The role that medications have in the United States is large. We use medicine to fix our problems, even if those problems don’t necessarily need to be medicated to solve. Medicalization and biomedicalization have assisted in creating a culture where taking medicine is not just about getting “better”; it’s about being more than better. While medicalization was focused on the absence of disease (and treating disease with the assistance of medicine), biomedicalization was about medicine increasing the body’s efficiency. The processes of medicalization and biomedicalization have changed how we view our health, wellbeing and success. While medicalization provided us with a way to be able to perform if we couldn’t (if we were sick, taking medicine would make us feel better), biomedicalization allowed us not only to perform, but to perform at more efficient and effective rate. With capitalism, our worth is always tied to our productivity. And our productivity is at a disadvantage if our health is not up to par – so for there to be success, not only do we need to be healthy, we need to better than healthy. There was this advertisement in Ann Arbor recently from a plastic surgery clinic that stated “Friends don’t let friends muffin top.” There’s absolutely nothing wrong with having a “muffin top” so to have this advertisement out there saying that if you have a “muffin top” you should get surgery to rectify that is just terrible. Thankfully, some individuals ameliorated that advertisement by crossing out that statement and adding a “You’re beautiful” instead. Because of biomedicalization and our consumer culture, our health decisions are now also informed by celebrities. Tazin Karim describes this process as the commodification of celebrity health – “That is, how the (perceived) health, medical expertise, and treatment decisions of a celebrity can become a commodity which embodies larger social relationships between the public, healthcare providers, and the pharmaceutical industry.”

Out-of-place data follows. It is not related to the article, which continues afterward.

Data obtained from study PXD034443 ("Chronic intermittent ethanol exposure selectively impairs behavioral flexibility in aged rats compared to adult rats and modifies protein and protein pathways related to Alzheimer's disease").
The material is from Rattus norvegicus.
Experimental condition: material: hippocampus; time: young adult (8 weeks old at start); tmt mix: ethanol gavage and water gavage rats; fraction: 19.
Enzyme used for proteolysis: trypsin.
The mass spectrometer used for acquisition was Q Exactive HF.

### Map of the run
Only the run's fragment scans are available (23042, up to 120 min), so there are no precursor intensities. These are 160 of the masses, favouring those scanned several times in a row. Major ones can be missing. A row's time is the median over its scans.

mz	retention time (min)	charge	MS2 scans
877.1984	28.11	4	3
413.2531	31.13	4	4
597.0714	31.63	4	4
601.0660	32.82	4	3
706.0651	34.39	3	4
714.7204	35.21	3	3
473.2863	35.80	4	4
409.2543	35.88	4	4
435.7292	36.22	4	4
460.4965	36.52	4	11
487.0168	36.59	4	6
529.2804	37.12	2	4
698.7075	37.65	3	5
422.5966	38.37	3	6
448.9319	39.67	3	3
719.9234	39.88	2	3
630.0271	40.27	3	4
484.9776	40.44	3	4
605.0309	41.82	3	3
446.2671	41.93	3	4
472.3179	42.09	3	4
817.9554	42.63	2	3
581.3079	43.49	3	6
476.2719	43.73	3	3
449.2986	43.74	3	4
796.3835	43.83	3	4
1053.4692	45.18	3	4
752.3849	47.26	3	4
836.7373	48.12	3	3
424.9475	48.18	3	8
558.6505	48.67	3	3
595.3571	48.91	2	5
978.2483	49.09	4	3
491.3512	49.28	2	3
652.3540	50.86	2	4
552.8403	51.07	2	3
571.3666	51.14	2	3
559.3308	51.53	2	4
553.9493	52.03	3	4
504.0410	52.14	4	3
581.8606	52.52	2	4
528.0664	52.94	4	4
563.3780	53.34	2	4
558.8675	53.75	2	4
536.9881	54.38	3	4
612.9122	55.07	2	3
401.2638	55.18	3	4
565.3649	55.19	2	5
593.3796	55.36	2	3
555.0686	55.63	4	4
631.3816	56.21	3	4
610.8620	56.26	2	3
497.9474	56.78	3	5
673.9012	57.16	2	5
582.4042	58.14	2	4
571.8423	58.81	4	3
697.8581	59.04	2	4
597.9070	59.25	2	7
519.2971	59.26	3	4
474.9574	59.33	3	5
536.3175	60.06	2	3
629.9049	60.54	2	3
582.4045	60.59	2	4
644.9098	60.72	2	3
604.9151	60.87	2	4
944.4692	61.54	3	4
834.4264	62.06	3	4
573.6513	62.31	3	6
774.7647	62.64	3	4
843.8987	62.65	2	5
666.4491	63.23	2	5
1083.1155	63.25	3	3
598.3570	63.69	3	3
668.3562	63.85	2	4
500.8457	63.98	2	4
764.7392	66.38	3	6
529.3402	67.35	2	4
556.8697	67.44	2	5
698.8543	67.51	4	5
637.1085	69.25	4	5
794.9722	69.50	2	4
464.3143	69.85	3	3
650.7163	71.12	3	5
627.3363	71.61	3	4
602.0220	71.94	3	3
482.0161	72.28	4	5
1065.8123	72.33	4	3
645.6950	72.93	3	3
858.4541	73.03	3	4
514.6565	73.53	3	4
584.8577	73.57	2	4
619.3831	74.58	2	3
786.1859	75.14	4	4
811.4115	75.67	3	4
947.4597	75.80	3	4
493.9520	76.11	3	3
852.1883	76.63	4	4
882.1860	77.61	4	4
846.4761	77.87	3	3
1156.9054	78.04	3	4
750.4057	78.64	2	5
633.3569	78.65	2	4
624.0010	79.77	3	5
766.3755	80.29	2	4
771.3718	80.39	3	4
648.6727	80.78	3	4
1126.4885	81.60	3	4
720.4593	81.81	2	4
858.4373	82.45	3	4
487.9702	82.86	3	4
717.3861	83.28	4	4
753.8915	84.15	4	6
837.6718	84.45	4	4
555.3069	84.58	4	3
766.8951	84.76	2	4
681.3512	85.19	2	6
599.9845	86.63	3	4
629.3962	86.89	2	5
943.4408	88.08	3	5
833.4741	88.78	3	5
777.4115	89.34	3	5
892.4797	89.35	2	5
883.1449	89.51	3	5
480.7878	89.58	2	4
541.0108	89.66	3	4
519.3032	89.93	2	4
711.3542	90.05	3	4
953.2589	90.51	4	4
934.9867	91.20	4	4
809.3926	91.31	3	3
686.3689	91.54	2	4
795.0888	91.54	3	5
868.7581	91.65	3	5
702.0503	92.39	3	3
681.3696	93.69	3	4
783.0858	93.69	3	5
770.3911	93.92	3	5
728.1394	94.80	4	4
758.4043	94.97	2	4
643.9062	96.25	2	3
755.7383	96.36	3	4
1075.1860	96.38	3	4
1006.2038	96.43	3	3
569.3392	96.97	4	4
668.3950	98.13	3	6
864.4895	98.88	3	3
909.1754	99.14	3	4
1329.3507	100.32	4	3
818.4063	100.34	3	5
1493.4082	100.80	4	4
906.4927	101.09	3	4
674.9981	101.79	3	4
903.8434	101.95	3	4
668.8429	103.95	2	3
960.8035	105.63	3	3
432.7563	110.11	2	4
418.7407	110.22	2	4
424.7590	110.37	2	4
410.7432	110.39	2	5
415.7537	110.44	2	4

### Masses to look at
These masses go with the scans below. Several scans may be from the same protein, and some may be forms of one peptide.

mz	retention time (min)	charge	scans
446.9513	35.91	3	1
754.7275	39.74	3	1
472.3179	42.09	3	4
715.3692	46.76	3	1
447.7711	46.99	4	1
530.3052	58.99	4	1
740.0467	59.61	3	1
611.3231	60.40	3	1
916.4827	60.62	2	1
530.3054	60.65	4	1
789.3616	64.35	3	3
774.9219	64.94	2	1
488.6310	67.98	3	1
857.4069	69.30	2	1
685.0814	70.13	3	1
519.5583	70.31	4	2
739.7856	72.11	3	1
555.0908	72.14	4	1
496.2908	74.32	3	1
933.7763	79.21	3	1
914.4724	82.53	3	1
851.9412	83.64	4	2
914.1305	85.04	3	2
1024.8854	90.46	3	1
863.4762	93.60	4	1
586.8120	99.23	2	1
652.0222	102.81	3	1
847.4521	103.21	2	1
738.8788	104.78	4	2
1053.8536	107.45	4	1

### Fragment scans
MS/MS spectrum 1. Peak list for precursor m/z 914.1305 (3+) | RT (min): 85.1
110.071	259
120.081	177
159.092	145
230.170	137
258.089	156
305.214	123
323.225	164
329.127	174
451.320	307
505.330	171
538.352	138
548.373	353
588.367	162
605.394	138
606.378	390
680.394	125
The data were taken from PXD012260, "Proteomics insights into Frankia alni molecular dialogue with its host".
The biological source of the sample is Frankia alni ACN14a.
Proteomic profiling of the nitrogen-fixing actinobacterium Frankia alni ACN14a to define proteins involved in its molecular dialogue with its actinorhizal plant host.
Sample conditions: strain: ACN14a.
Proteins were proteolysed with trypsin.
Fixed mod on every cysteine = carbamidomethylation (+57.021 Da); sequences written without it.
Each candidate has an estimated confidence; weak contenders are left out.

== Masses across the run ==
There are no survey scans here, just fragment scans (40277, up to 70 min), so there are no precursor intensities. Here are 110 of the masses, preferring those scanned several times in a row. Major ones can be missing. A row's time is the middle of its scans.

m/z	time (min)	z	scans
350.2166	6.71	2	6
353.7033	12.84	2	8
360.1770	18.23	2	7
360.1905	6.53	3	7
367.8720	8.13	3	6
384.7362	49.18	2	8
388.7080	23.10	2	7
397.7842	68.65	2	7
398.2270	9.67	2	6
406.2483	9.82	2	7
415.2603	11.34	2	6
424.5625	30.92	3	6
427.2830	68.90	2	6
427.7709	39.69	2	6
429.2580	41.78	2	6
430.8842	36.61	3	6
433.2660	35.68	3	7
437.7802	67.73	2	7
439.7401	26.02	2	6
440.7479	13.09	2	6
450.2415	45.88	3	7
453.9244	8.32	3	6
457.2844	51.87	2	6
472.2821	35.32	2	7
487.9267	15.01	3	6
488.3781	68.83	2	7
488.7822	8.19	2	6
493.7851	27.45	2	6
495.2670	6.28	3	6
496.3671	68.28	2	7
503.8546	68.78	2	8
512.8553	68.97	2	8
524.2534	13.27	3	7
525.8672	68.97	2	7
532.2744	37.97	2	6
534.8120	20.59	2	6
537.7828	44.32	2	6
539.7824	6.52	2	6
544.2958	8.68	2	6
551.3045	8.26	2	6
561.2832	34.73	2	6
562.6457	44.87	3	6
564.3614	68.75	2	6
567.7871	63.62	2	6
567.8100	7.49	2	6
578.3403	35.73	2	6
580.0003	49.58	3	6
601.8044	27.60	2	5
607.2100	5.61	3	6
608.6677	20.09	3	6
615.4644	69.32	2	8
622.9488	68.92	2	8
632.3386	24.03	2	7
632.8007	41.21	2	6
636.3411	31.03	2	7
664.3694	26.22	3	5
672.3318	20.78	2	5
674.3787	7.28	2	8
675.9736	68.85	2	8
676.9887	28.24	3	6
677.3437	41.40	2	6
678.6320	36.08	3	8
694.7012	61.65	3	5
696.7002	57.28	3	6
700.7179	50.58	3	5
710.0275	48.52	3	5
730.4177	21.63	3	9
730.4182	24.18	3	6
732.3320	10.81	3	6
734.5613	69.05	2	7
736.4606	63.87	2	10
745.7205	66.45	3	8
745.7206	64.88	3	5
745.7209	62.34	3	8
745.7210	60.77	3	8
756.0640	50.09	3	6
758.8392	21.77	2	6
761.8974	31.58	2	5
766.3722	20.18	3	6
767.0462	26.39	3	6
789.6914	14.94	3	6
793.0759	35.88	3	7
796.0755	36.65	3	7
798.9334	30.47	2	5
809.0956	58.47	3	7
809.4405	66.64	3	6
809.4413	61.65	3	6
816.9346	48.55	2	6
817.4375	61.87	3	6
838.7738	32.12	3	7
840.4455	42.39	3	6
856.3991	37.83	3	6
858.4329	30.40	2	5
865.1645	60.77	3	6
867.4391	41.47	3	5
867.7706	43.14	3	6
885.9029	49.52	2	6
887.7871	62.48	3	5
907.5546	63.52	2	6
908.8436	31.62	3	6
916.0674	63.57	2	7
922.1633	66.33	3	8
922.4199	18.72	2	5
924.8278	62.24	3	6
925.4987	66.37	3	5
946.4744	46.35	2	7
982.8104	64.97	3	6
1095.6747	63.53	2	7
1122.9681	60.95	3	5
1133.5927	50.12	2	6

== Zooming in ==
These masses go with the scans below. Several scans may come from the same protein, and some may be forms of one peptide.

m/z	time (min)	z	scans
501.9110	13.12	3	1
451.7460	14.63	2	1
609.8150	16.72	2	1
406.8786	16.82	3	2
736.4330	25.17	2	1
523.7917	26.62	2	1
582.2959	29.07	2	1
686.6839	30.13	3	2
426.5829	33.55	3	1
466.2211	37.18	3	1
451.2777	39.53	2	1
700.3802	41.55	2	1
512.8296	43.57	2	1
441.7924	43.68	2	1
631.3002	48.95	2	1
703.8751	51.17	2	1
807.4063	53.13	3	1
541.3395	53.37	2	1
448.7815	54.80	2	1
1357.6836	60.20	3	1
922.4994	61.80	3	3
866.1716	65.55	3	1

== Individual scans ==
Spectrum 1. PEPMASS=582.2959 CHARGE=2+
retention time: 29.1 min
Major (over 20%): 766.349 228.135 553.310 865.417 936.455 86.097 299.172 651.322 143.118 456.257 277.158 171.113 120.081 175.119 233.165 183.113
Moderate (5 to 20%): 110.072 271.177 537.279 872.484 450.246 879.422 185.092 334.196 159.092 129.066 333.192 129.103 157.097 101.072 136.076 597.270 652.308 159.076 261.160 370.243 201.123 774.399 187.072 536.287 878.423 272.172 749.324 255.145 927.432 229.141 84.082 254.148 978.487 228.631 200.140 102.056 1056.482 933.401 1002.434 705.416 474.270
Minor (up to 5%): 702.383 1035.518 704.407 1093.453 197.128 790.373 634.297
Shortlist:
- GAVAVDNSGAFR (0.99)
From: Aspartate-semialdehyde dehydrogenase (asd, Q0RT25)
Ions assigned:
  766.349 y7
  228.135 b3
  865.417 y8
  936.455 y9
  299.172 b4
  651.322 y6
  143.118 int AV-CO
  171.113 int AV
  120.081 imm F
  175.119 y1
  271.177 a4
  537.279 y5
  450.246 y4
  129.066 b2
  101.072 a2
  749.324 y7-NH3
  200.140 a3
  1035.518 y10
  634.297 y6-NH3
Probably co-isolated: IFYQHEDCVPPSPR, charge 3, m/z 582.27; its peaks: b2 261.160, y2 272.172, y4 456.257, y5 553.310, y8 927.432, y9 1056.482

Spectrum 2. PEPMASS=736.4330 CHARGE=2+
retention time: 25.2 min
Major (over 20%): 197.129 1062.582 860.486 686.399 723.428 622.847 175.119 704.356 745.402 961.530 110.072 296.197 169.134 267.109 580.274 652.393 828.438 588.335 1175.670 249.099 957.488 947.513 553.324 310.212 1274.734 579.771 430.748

I decided to look at insomnia and the drug Lunesta, which helps one sleep. Click here to view the commercial.
This video implies that falling asleep is an easy process – that one can just sleep without having any issues whatsoever. Furthermore, it also implies that sleeping for eight hours is standard and necessary. In terms of social roles, it reaffirms that we need sleep to be productive. Its use of the green butterfly almost seems angelic to me – the butterfly wings remind me of angel wings. And the moment the butterfly reached the individual, it was instant relief. The commercial itself is also very soothing – probably to emphasize the soothing nature of Lunesta.
Karim, Tazin. “The Commodification of Celebrity Health.” Anthropologies. Anthropologies, 15 Mar. 2013. Web. July 2014.
“Lunesta (eszopiclone) Sleeping Pill Commercial Ad – USA (real One).” YouTube. Sunovion Pharmaceuticals, 3 Feb. 2012. Web. July 2014.